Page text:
If you’ve been looking for a secret weapon to dominate social media, you just found it.
One of the most fascinating things about being involved in this industry is seeing just how much trends matter.
Not long ago, most self-respecting business owners would’ve laughed at the idea of being on Twitter.
Years later, those same business owners are sifting through blogs, searching for the best Twitter marketing strategies.
And I don’t blame them! If history has taught me anything, it’s that being late to the digital media marketing party can have disastrous consequences.
Just look at what having no social media presence at all can do to your business.
But keeping up with trends will only get you so far.
Surviving in the digital media landscape is nice, but I’d rather be thriving instead.
That’s why I’m constantly searching for marketing tools that aren’t being used to their full potential. Never underestimate the power of an untapped resource.
And if we’re talking about untapped resources, when it comes to social media marketing, nothing springs to mind quite as quickly as Pinterest.
Yes, you read that right.
I’m sure that a good portion of you reading this have never even considered Pinterest as an option for social media marketing.
But let’s forget about the trends for a second.
Imagine I told you there was a social media platform that had 175 million monthly active users with growing influence among international markets.
Oh, and most of your competitors aren’t using it.
How does that sound?
Today, I’m shining a spotlight on Pinterest and getting you one step closer to social media marketing mastery.
Most of you reading probably don’t have a ton of experience with this platform, but that shouldn’t be a problem.
I’ll be taking you step-by-step through this article to make sure that you’re ready to execute one heck of a marketing strategy by the time you’re done reading this.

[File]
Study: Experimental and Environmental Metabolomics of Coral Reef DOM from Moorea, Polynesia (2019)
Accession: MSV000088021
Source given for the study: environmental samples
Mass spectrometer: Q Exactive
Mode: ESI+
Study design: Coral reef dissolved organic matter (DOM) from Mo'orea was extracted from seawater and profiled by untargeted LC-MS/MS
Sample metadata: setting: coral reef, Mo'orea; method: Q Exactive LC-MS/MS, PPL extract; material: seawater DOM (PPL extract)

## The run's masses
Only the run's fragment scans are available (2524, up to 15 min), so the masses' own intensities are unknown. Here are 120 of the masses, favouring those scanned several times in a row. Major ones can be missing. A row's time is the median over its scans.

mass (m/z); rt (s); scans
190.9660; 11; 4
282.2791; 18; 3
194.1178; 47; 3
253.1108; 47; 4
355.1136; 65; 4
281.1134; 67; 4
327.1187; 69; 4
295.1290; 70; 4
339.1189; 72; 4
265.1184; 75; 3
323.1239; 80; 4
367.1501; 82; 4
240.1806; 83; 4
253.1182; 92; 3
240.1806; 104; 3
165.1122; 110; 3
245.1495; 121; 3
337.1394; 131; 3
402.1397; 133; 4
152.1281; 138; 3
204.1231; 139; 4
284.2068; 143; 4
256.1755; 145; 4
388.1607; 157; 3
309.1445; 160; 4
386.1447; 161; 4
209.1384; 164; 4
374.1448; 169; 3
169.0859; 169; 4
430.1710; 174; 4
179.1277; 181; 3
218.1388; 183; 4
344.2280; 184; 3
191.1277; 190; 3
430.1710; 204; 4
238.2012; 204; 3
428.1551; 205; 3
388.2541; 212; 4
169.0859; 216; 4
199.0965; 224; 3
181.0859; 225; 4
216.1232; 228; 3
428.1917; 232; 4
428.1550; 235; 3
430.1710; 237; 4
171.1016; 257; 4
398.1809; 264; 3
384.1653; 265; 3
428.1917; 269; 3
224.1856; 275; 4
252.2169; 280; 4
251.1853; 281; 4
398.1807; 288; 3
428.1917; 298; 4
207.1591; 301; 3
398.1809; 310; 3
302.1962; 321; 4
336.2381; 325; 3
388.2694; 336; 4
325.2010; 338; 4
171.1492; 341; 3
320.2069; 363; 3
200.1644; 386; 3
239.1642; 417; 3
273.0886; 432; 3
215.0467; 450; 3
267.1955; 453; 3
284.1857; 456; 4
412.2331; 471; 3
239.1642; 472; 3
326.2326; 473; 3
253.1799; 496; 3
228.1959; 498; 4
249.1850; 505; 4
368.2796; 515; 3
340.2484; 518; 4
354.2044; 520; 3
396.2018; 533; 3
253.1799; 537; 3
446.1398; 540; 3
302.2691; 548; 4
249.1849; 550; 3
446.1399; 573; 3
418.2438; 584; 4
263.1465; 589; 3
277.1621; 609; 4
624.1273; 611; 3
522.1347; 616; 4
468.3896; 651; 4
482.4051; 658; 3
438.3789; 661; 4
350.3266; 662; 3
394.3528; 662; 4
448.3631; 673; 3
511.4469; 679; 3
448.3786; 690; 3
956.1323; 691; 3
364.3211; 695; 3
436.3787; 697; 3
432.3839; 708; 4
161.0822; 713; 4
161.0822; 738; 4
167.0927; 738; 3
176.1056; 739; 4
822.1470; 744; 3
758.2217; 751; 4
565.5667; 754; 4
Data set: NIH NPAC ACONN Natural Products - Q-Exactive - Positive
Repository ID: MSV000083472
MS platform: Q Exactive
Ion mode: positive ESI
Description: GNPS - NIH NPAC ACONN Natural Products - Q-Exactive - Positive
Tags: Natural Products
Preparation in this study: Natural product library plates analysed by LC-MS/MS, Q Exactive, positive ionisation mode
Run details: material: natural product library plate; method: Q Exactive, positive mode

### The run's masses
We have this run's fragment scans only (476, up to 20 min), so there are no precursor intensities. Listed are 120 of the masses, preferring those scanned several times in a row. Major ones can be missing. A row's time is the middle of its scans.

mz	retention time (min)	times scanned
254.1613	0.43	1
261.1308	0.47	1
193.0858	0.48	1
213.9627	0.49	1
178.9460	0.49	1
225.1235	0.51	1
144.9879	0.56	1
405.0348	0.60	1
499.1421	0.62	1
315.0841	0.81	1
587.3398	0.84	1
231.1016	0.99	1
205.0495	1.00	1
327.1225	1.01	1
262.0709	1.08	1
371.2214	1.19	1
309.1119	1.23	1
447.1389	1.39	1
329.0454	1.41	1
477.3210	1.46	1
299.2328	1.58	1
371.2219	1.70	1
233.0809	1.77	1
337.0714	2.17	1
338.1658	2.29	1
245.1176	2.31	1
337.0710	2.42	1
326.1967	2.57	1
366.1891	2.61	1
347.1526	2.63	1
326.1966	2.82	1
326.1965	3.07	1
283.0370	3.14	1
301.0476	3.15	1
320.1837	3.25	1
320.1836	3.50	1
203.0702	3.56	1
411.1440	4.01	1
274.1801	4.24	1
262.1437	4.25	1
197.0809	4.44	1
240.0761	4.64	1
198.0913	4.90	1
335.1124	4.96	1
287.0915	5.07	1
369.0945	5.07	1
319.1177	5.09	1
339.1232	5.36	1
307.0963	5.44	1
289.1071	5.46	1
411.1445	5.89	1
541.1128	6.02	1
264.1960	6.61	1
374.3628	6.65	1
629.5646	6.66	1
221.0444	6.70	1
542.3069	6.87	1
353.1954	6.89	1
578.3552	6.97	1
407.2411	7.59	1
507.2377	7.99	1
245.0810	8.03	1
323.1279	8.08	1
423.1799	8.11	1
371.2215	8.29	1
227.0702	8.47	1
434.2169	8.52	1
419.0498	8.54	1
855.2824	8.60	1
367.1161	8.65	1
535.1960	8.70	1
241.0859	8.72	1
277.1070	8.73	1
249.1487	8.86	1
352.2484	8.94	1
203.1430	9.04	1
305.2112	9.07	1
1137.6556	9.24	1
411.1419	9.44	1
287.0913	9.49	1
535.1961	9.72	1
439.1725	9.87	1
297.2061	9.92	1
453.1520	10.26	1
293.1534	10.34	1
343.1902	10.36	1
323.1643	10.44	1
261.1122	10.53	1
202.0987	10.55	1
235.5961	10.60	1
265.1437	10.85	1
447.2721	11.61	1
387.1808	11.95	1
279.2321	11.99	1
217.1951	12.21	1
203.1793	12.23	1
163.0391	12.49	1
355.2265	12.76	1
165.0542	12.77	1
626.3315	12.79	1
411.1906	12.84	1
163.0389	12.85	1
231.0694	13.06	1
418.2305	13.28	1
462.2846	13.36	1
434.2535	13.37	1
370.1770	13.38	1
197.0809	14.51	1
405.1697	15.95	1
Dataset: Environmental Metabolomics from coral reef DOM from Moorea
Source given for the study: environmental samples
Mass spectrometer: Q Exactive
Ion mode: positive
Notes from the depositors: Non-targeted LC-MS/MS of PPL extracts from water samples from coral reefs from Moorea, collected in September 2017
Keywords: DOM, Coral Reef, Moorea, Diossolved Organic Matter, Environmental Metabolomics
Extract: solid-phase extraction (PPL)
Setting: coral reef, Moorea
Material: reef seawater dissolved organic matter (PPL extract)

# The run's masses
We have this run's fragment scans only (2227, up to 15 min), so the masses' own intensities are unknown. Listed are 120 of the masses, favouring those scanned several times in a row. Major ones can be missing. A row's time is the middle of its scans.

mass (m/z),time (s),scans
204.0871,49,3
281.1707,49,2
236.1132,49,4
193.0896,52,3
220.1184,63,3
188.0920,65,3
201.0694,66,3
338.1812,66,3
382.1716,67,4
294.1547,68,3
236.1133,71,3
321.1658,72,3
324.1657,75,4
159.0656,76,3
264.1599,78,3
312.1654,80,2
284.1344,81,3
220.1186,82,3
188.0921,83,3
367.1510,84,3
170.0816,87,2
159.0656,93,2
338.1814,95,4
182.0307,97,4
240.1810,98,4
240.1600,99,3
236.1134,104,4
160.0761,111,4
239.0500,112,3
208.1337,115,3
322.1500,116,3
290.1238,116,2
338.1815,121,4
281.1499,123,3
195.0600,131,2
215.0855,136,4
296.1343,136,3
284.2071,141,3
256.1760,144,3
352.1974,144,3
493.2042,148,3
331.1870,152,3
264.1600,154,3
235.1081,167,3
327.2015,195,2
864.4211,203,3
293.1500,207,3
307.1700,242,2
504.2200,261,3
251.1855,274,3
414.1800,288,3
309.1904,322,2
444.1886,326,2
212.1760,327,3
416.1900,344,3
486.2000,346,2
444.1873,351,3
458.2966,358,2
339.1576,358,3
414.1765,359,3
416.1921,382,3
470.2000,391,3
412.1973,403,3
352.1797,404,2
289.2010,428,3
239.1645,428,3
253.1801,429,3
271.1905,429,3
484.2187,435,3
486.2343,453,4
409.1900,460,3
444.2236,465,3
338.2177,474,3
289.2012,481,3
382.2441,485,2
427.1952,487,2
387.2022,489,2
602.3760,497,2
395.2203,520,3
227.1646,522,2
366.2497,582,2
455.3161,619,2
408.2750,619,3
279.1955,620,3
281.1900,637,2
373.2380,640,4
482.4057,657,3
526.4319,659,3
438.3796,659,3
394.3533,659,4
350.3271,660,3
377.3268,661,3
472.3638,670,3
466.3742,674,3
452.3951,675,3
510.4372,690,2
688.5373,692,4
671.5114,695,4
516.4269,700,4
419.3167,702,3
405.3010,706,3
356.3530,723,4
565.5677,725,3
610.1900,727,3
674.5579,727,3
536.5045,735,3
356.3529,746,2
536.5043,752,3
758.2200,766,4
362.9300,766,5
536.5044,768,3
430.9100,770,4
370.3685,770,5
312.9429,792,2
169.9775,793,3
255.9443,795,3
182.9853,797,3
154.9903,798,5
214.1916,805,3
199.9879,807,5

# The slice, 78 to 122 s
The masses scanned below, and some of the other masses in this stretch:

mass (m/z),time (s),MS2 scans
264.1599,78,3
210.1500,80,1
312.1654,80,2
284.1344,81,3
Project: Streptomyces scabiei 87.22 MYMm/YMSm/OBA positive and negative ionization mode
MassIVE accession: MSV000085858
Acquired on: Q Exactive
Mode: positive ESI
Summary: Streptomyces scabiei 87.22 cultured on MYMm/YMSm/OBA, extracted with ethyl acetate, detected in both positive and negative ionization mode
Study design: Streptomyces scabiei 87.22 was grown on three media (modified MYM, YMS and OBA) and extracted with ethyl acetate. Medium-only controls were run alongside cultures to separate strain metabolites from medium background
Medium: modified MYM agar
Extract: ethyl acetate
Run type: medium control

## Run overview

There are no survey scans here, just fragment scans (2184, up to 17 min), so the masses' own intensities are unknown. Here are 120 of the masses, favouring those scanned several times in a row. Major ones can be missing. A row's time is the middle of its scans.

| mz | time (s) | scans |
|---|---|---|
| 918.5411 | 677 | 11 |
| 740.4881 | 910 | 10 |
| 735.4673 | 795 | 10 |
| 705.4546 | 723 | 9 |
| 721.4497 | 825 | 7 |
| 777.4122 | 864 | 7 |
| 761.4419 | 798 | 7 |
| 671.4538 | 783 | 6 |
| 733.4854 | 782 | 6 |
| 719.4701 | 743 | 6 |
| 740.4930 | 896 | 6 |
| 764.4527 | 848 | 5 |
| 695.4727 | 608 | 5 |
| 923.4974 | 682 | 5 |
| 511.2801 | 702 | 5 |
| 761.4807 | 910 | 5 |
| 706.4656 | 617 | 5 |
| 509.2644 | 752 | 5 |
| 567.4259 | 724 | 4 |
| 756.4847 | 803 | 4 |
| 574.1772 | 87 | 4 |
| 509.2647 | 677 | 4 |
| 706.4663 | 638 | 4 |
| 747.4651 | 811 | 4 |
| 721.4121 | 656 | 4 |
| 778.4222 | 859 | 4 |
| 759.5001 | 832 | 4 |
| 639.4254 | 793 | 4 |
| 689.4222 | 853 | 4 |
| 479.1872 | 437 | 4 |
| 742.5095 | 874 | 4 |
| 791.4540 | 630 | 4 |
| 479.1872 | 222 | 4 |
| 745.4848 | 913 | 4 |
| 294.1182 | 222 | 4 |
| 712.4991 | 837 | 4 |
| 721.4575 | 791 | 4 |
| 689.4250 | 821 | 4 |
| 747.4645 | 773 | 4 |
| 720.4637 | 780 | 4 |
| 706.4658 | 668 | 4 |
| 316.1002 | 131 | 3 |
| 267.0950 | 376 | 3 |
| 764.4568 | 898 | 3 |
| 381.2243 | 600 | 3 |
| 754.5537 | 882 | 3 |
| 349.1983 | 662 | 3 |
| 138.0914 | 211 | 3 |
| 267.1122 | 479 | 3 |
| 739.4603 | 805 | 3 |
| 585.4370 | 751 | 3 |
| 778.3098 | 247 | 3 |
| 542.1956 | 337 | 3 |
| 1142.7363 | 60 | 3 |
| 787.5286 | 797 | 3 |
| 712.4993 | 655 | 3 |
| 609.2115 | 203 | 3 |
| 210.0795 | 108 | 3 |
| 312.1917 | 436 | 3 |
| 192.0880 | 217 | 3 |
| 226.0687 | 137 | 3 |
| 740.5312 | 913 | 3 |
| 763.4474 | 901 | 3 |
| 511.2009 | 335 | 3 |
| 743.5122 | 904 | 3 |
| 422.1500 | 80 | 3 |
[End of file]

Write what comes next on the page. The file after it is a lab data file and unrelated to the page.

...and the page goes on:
Here’s what we’re going to deal with:
- Introduction to Pinterest
- The state of Pinterest today
- Brand loyalty and Pinterest
- Step 1: Decide the purpose of your account
- Step 2: Design your profile
- Step 3: Build a content strategy
- Step 4: Engage with Pinterest communities
Introduction to Pinterest
To understand what makes Pinterest such a potentially powerful tool, we first need to understand what makes Pinterest so special.
If you’re not familiar with Pinterest itself, let me help you out.
Basically, it operates like Tumblr. You can follow other users and keep track of their ‘pinboards’ (‘News Feed’ in Facebook speak), explore categories, share images with friends, and comment on images.
You get the idea.
Beyond the actual concept, one of the things that caught my eye was its growth.
175 million monthly active users might not seem that impressive to some at first glance. Twitter has over 300 million monthly active users.
Which is a good point, except that Twitter is four years older than Pinterest.
Pinterest debuted in 2010. Within seven years, it’s grown to be half the size of one of the biggest social media platforms in history.
Pinterest has grown from a user experience perspective as well.
What used to be a niche site for people planning weddings and looking for creative recipes has become a full-fledged social media platform.
The state of Pinterest today